Discoursed upon the story of the young man in the gospel, Matt. ix. 16-22. God made it a seasonable word, I am persuaded, to some souls. - There were sundry persons of the Indians newly come here, who had frequently lived among Quakers; and being more civilized and conformed to English manners than the generality of the Indians, they had imbibed some of the Quakers' errors, especially this fundamental one, viz. That if men will but live soberly and honestly, according to the dictates of their own consciences, (or the light within,) there is then no danger or doubt of their salvation, &c. - These persons I found much worse to deal with than those who are wholly under pagan darkness, who make no pretences to knowledge in Christianity at all, nor have any self-righteous foundation to stand upon. However they all, except one, appeared now convinced, that this sober, honest life, of itself, was not sufficient to salvation; since Christ himself had declared it so in the case of the young man. And seemed in some measure concerned to obtain that change of heart, the necessity of which I had been labouring to show them.
This was likewise a season of comfort to some souls, and in particular to one, (the same mentioned in my Journal of the 16th instant,) who never before obtained any settled comfort, though I have abundant reason to think she had passed a saving change some days before. - She now appeared in a heavenly frame of mind, composed and delighted with the divine will. When I came to discourse particularly with her, and to inquire of her, how she got relief and deliverance from the spiritual distresses she had lately been under, she answered in broken English,* "Me try, me try, save myself, last my strength be all gone, (meaning her ability to save herself,) could not me stir bit further. Den last, me forced let Jesus Christ alone, send me hell if he please." I said, But you was not willing to go to hell, was you? She replied, "Could not me help it. My heart he would wicked for all. Could not me make him good;" (meaning she saw it was right she should go to hell because her heart was wicked, and would be so after all she could do to mend it). I asked her, how she got out of this case? She answered still in the same broken language, "By by my heart be grad desperately." I asked her why her heart was glad? She replied, "Grad my heart Jesus Christ do what he please with me. Den me tink, grad my heart Jesus Christ send me hell. Did not me care where he put me, me lobe him for all," &c.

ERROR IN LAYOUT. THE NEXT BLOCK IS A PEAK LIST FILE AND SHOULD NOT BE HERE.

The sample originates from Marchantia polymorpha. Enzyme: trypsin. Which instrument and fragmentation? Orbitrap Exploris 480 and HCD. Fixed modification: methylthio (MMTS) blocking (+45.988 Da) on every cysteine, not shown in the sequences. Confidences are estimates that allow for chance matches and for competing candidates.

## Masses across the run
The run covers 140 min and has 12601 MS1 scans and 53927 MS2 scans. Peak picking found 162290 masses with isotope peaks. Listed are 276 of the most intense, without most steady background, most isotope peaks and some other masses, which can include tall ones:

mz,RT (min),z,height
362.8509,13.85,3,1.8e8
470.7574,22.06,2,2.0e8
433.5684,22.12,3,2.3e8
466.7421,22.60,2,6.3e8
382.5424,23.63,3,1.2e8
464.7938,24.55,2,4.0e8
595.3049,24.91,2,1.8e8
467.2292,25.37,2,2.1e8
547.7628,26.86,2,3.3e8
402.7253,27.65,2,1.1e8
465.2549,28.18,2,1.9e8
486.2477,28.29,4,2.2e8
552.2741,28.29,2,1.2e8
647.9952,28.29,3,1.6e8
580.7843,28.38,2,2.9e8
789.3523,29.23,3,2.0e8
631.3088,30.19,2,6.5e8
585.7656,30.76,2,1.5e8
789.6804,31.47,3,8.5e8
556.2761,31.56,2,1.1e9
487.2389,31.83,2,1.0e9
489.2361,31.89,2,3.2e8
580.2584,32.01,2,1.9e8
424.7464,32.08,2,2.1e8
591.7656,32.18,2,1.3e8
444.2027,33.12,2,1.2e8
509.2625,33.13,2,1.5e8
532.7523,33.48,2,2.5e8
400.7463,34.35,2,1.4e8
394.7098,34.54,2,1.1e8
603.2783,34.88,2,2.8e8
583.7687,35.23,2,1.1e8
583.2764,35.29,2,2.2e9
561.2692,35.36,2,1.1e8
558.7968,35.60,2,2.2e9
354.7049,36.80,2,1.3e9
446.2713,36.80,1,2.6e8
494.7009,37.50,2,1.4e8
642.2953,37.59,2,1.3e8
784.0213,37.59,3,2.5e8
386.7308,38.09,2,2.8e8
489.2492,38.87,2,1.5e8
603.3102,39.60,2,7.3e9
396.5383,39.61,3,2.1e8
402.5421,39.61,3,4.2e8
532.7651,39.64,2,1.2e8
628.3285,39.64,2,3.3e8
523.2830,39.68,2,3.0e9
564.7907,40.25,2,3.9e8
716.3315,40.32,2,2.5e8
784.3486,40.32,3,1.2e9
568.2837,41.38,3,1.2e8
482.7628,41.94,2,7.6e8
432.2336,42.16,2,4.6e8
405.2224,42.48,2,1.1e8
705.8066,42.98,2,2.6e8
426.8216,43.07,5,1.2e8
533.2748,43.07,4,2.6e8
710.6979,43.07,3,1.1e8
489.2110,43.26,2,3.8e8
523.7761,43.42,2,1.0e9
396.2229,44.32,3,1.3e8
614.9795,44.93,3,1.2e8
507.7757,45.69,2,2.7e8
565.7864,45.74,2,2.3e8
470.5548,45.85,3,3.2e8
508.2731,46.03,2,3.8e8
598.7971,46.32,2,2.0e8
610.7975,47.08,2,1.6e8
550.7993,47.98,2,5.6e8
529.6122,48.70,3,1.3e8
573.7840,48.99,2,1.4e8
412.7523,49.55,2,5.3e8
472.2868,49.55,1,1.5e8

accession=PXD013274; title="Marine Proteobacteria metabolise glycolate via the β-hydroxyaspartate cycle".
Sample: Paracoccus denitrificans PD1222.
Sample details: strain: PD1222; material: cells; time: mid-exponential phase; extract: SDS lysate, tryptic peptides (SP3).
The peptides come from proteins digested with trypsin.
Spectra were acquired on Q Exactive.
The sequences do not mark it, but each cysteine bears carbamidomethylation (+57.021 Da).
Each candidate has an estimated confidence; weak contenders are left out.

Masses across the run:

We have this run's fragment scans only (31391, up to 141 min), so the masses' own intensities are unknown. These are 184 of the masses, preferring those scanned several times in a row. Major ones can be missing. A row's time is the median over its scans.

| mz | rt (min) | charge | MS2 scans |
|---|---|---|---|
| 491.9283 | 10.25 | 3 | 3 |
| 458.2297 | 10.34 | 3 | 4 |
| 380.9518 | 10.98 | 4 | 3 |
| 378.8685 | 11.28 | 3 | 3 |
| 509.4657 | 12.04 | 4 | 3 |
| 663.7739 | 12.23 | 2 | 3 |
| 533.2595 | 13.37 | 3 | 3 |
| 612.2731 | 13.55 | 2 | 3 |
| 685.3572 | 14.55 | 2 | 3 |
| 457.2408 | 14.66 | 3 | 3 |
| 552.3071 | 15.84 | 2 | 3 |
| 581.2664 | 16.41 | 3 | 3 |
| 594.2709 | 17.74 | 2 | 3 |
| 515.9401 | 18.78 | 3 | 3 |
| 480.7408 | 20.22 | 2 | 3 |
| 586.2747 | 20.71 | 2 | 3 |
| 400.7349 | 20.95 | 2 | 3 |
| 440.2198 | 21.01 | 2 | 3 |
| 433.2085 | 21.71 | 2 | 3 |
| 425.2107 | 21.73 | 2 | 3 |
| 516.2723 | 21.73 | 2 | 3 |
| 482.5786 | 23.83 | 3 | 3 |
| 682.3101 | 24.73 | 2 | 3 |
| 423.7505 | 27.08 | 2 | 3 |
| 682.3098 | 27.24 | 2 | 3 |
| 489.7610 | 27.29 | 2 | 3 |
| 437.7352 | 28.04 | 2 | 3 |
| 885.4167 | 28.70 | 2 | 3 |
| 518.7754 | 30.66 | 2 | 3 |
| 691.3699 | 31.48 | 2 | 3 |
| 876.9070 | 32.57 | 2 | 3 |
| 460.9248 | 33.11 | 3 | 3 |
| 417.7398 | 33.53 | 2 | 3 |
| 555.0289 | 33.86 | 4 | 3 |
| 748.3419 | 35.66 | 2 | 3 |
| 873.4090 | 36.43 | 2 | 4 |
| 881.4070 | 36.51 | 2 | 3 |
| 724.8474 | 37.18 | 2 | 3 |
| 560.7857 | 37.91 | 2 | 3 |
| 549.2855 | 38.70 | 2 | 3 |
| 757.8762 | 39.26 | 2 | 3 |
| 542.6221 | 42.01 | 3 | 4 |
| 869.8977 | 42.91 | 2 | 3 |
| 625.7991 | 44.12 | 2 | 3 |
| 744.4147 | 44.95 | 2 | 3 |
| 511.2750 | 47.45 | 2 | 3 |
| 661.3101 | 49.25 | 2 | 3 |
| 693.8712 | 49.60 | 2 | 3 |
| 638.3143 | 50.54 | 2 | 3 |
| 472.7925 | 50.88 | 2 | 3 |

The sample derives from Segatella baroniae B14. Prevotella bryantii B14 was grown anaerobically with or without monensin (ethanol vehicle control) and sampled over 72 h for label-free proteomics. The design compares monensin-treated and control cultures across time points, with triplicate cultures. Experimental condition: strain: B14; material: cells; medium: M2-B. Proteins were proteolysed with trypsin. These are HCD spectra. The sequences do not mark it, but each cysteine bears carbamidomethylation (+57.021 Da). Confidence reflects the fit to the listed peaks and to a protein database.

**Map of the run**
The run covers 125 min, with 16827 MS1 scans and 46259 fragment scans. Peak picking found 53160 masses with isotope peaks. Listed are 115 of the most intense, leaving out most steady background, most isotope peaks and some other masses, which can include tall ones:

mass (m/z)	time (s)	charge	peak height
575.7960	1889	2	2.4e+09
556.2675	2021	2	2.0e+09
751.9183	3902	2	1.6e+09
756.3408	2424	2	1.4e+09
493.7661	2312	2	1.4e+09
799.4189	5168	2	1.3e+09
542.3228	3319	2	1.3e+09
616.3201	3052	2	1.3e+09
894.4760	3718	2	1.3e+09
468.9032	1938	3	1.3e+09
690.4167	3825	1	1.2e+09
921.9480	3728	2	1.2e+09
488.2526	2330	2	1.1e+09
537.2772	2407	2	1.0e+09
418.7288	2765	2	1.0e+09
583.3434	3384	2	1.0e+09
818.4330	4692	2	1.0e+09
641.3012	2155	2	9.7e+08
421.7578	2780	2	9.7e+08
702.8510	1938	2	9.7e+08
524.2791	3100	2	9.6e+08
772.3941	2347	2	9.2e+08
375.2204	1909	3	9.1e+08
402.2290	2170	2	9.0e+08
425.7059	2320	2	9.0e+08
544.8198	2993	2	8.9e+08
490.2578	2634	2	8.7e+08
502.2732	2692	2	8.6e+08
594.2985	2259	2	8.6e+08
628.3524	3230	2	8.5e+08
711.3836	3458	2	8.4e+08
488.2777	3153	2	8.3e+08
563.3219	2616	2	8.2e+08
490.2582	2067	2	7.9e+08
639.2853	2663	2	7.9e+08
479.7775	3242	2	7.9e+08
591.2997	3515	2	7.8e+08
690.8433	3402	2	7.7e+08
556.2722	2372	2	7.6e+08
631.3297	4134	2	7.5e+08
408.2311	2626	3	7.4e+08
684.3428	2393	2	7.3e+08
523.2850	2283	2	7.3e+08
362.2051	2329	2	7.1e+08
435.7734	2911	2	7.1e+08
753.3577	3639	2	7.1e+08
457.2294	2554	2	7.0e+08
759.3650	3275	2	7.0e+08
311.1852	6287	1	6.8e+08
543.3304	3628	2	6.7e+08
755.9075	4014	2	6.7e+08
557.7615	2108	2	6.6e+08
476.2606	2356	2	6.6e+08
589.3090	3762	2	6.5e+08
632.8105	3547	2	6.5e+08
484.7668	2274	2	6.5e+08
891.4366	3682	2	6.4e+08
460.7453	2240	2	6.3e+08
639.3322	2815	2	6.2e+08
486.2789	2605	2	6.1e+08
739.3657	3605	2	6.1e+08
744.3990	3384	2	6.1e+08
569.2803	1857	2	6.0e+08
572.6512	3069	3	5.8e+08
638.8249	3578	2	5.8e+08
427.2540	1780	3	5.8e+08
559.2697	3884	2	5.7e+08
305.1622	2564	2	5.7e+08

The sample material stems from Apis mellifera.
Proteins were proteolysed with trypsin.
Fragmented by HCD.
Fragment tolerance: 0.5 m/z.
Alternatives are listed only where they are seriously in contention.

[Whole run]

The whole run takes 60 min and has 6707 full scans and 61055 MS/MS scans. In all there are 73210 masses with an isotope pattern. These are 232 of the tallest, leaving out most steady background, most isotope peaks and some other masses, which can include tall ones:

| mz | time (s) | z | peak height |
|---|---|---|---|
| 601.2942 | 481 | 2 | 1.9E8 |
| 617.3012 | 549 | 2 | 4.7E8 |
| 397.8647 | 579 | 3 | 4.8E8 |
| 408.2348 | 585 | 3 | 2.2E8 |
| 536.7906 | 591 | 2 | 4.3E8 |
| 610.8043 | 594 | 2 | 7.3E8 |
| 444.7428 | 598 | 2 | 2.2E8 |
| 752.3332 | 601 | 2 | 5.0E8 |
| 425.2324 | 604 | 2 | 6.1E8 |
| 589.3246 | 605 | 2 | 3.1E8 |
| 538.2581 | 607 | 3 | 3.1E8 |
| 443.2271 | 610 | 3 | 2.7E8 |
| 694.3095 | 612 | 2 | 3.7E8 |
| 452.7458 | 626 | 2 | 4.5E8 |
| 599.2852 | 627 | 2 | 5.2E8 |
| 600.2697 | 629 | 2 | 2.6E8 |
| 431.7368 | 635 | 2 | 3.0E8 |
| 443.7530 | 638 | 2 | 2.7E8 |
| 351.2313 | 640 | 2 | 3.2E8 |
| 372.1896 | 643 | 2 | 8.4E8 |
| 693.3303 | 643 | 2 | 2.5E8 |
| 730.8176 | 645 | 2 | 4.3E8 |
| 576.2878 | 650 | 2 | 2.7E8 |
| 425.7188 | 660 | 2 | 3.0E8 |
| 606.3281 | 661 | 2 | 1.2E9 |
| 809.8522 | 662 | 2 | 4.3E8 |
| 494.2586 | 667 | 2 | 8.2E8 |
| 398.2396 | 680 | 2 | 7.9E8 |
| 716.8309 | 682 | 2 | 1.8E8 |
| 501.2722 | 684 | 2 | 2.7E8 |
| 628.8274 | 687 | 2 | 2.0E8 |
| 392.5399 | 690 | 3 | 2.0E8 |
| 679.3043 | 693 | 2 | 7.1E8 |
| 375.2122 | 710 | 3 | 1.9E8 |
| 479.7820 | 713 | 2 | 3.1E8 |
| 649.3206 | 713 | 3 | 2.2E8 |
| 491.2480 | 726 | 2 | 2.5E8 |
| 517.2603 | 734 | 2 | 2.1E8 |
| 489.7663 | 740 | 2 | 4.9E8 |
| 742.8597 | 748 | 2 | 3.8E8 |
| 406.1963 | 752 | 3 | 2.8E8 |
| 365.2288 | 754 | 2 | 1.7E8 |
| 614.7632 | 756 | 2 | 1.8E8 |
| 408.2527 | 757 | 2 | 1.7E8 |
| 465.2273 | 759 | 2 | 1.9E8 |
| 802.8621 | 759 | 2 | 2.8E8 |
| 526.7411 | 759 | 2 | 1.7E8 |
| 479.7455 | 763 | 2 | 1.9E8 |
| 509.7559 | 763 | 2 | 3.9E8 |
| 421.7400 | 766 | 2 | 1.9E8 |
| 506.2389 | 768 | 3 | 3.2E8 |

And she could not readily be convinced but that she was willing to go to hell, if Christ was pleased to send her there. Though the truth evidently was, her will was swallowed up in the divine will, that she could not frame any hell in her imagination that would be dreadful or undesirable, provided it was but the will of God to send her to it. - Toward night discoursed to them again in the catechetical method I entered upon the evening before. And when I came to improve the truths I had explained to them, and to answer that question, "But how shall I know whether God has chosen me to everlasting life," by pressing them to come and give up their hearts to Christ, and thereby "to make their election sure;" they then appeared much affected: and the persons under concern were afresh engaged in seeking after an interest in him; while some others who had obtained comfort before, were refreshed to find that love to God in themselves, which was an evidence of his electing love to them.